JOHN CAGE, like no other composer of his generation, was a figure so radical and successful in his approach to the aesthetic criteria of the day, that he forced audiences to accept a new view of the artist in our times. His output greatly influenced the direction that art took in general, more so than any of his contemporaries.
Born in 1912 in Los Angeles, he originally wanted to become a writer and in 1930 left for Europe, where he studied architecture and piano, and attempted to live as a poet, painter and composer. Back in America in 1932 he became a composition pupil of Henry Cowell and Arnold Schönberg, and was well versed in the musical language of the time. From 1942 onwards he was based in New York and became a living legend as a figure capable of renewing artistic ways and means within the context of aesthetic-philosophical concepts, ones which up to that time had not occupied a place within the field of music. From 1948 onwards, along with the dancer Merce Cunningham and the painter Robert Rauschenberg, he formed a trio that was to break all conventions of the avant-garde. Erik Satie’s essay in sound Ameublements, and the writings of Henry David Thoreau and James Joyce, served as points of departure for a journey into the unknown.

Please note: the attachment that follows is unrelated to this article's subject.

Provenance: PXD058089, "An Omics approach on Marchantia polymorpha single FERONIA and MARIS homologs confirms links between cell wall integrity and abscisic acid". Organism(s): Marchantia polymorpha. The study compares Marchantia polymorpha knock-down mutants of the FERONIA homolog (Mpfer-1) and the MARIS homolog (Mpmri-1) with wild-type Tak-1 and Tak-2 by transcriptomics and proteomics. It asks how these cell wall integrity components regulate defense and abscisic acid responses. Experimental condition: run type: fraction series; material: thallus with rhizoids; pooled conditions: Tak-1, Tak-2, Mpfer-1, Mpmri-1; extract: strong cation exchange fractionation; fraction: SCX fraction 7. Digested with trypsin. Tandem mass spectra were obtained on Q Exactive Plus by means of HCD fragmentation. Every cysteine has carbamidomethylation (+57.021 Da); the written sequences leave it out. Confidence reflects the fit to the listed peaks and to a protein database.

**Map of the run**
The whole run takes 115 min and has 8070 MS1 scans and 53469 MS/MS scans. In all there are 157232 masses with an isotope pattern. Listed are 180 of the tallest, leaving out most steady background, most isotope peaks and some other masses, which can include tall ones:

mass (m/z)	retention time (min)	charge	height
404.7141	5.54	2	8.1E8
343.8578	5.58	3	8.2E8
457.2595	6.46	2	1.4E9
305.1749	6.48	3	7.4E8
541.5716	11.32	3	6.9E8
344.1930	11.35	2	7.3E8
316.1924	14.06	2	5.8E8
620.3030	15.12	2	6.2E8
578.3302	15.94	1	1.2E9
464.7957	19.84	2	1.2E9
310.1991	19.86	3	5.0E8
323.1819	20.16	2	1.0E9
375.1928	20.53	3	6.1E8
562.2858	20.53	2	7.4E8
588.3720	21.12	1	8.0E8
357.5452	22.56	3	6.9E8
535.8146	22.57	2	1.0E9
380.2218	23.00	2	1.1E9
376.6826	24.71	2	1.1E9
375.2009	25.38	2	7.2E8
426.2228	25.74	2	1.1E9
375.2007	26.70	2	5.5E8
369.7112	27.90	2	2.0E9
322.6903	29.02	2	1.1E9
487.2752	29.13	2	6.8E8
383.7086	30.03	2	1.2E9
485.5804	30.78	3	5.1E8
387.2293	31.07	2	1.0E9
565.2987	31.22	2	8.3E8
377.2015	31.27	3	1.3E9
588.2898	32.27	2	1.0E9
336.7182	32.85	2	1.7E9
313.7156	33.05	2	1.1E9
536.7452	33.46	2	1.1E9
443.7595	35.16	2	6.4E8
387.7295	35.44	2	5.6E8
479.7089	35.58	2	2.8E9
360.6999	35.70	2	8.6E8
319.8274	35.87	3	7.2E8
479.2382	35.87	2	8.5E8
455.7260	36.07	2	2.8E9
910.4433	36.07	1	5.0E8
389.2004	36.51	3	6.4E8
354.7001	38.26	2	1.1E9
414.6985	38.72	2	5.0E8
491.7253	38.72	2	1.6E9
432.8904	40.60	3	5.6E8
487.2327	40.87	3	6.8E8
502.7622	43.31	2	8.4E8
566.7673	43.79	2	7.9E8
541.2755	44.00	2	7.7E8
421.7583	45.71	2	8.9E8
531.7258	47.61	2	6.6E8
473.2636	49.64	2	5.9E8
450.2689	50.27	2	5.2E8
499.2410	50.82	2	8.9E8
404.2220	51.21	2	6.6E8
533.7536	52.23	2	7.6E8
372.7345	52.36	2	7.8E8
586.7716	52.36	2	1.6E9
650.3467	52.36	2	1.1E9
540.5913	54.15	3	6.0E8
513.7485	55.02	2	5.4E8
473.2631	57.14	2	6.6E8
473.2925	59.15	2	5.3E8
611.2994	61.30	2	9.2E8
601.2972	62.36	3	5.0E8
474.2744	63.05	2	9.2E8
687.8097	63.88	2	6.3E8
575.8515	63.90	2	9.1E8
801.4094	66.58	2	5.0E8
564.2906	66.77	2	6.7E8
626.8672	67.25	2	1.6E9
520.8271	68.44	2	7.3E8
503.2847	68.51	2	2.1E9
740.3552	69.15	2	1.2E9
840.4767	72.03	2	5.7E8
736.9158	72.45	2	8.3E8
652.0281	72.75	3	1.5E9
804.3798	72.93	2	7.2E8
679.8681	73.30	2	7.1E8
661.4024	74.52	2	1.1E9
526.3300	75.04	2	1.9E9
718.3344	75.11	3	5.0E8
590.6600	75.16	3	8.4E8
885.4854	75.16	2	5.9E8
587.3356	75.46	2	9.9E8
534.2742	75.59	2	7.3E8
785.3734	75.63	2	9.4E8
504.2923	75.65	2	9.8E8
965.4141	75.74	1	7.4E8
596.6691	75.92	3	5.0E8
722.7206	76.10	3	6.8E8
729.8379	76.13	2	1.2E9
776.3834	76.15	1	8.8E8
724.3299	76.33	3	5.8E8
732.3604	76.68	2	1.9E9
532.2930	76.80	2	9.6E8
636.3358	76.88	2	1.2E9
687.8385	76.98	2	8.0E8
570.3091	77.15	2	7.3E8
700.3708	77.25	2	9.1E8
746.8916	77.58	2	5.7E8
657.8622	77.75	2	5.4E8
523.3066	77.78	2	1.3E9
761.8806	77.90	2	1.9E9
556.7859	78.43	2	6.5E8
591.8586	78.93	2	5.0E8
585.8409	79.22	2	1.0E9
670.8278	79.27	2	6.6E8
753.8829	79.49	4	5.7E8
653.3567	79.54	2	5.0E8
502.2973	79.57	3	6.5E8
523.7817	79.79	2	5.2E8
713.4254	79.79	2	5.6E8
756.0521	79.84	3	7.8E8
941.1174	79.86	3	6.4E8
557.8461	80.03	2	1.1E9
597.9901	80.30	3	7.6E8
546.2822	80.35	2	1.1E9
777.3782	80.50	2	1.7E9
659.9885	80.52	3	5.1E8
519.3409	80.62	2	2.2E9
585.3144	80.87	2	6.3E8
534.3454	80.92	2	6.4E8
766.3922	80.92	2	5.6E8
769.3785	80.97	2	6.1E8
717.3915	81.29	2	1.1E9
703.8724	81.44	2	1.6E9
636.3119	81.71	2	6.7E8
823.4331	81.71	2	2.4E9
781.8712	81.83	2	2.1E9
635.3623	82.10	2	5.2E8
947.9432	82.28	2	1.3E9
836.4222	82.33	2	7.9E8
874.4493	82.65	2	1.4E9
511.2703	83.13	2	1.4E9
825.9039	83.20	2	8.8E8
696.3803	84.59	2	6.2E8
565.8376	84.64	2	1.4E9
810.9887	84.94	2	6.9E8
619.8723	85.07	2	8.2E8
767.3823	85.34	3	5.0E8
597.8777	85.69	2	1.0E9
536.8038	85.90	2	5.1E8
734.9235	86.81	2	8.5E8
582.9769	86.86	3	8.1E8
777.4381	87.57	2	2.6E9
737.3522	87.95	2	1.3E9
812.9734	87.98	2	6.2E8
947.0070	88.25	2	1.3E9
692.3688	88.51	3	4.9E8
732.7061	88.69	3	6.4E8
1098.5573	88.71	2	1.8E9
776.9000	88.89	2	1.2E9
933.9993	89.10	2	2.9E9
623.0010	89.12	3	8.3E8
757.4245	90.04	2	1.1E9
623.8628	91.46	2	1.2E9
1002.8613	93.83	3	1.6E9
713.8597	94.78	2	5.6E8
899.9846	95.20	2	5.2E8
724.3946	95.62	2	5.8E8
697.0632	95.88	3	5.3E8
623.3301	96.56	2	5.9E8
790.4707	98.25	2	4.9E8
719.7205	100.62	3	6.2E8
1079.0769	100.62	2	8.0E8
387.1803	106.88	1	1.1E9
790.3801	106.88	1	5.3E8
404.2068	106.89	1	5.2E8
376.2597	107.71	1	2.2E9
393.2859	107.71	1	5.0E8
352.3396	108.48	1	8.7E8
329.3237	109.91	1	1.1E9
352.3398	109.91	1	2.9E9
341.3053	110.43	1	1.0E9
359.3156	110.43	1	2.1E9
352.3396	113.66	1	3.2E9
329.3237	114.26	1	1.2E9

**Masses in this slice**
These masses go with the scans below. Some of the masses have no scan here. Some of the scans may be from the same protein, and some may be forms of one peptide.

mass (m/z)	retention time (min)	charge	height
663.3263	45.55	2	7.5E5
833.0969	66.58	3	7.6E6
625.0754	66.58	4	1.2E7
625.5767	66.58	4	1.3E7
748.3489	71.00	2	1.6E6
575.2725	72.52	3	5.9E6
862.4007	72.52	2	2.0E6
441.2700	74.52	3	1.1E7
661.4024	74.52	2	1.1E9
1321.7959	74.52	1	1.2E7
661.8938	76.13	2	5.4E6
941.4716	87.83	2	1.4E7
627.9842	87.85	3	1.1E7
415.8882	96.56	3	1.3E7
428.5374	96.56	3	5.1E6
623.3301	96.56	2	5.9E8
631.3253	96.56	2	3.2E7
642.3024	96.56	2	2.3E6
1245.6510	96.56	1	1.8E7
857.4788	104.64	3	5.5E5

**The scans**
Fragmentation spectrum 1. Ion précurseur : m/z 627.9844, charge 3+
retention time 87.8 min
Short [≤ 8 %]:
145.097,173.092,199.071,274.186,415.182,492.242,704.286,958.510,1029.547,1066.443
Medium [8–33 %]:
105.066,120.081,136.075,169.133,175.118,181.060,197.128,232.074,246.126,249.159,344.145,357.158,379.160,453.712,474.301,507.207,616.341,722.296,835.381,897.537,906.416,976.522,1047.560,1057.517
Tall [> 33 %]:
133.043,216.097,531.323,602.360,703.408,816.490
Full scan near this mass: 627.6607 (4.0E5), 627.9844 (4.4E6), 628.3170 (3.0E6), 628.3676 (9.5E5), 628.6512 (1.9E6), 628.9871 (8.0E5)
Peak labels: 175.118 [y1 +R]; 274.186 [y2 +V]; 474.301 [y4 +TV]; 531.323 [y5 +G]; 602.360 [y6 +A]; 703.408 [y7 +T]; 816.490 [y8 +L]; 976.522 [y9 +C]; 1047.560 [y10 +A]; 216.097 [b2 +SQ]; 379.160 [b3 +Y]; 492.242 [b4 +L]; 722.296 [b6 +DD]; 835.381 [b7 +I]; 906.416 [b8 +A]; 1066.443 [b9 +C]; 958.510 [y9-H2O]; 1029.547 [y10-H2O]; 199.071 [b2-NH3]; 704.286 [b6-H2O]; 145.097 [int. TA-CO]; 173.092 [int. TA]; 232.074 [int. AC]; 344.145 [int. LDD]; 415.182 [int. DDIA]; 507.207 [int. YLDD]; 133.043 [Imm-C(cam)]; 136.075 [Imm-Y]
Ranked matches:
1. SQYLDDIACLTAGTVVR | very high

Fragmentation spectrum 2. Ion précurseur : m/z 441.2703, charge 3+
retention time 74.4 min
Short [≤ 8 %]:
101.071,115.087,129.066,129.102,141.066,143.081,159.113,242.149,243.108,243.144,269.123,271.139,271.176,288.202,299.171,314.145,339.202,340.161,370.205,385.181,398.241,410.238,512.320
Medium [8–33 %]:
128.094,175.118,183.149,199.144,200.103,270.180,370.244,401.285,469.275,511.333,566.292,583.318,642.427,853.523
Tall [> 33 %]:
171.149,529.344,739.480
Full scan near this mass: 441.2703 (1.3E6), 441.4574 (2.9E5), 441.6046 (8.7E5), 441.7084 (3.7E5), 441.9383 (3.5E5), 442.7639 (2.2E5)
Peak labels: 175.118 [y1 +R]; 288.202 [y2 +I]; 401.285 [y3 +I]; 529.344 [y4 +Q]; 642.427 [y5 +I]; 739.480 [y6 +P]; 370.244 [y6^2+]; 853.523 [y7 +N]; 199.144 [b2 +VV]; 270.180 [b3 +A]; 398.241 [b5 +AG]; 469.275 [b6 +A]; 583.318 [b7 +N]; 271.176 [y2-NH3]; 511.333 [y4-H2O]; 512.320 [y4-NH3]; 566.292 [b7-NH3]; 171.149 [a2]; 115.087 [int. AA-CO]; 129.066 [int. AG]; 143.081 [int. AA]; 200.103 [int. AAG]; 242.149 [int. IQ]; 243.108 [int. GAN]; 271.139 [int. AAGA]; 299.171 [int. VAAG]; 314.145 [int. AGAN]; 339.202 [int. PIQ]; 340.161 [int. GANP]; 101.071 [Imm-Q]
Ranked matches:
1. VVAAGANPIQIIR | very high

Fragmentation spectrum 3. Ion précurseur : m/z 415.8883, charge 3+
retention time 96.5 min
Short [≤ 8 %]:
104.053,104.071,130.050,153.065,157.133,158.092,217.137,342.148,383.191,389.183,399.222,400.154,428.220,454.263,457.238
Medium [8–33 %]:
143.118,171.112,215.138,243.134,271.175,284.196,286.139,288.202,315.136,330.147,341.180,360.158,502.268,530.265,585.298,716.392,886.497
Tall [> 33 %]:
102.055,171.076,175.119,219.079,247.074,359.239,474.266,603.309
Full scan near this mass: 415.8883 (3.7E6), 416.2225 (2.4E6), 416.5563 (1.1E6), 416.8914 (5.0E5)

Without the input of John Cage, the history of a musical “happening” and the concomitant movement would have been unthinkable. It was he, urged on by Cowell, who brought the prepared piano into the concert hall; and with 4’33”, he introduced the idea that stillness can also be a “composition”. As for the principles of aleatory music, randomness and chance, along with the fall of a die, these led to aural results that were increasingly non-subjective and which could be understood as compositional material.
In the last five years of his life – up to his death in 1992 – he produced only works whose titles were consecutively numbered, these combined with the number of players required. This was an expression of the principles of Zen philosophy to which he adhered; it allowed the ideal of art without any aim, his own contributions remaining as open-ended and free from conventional practice as possible.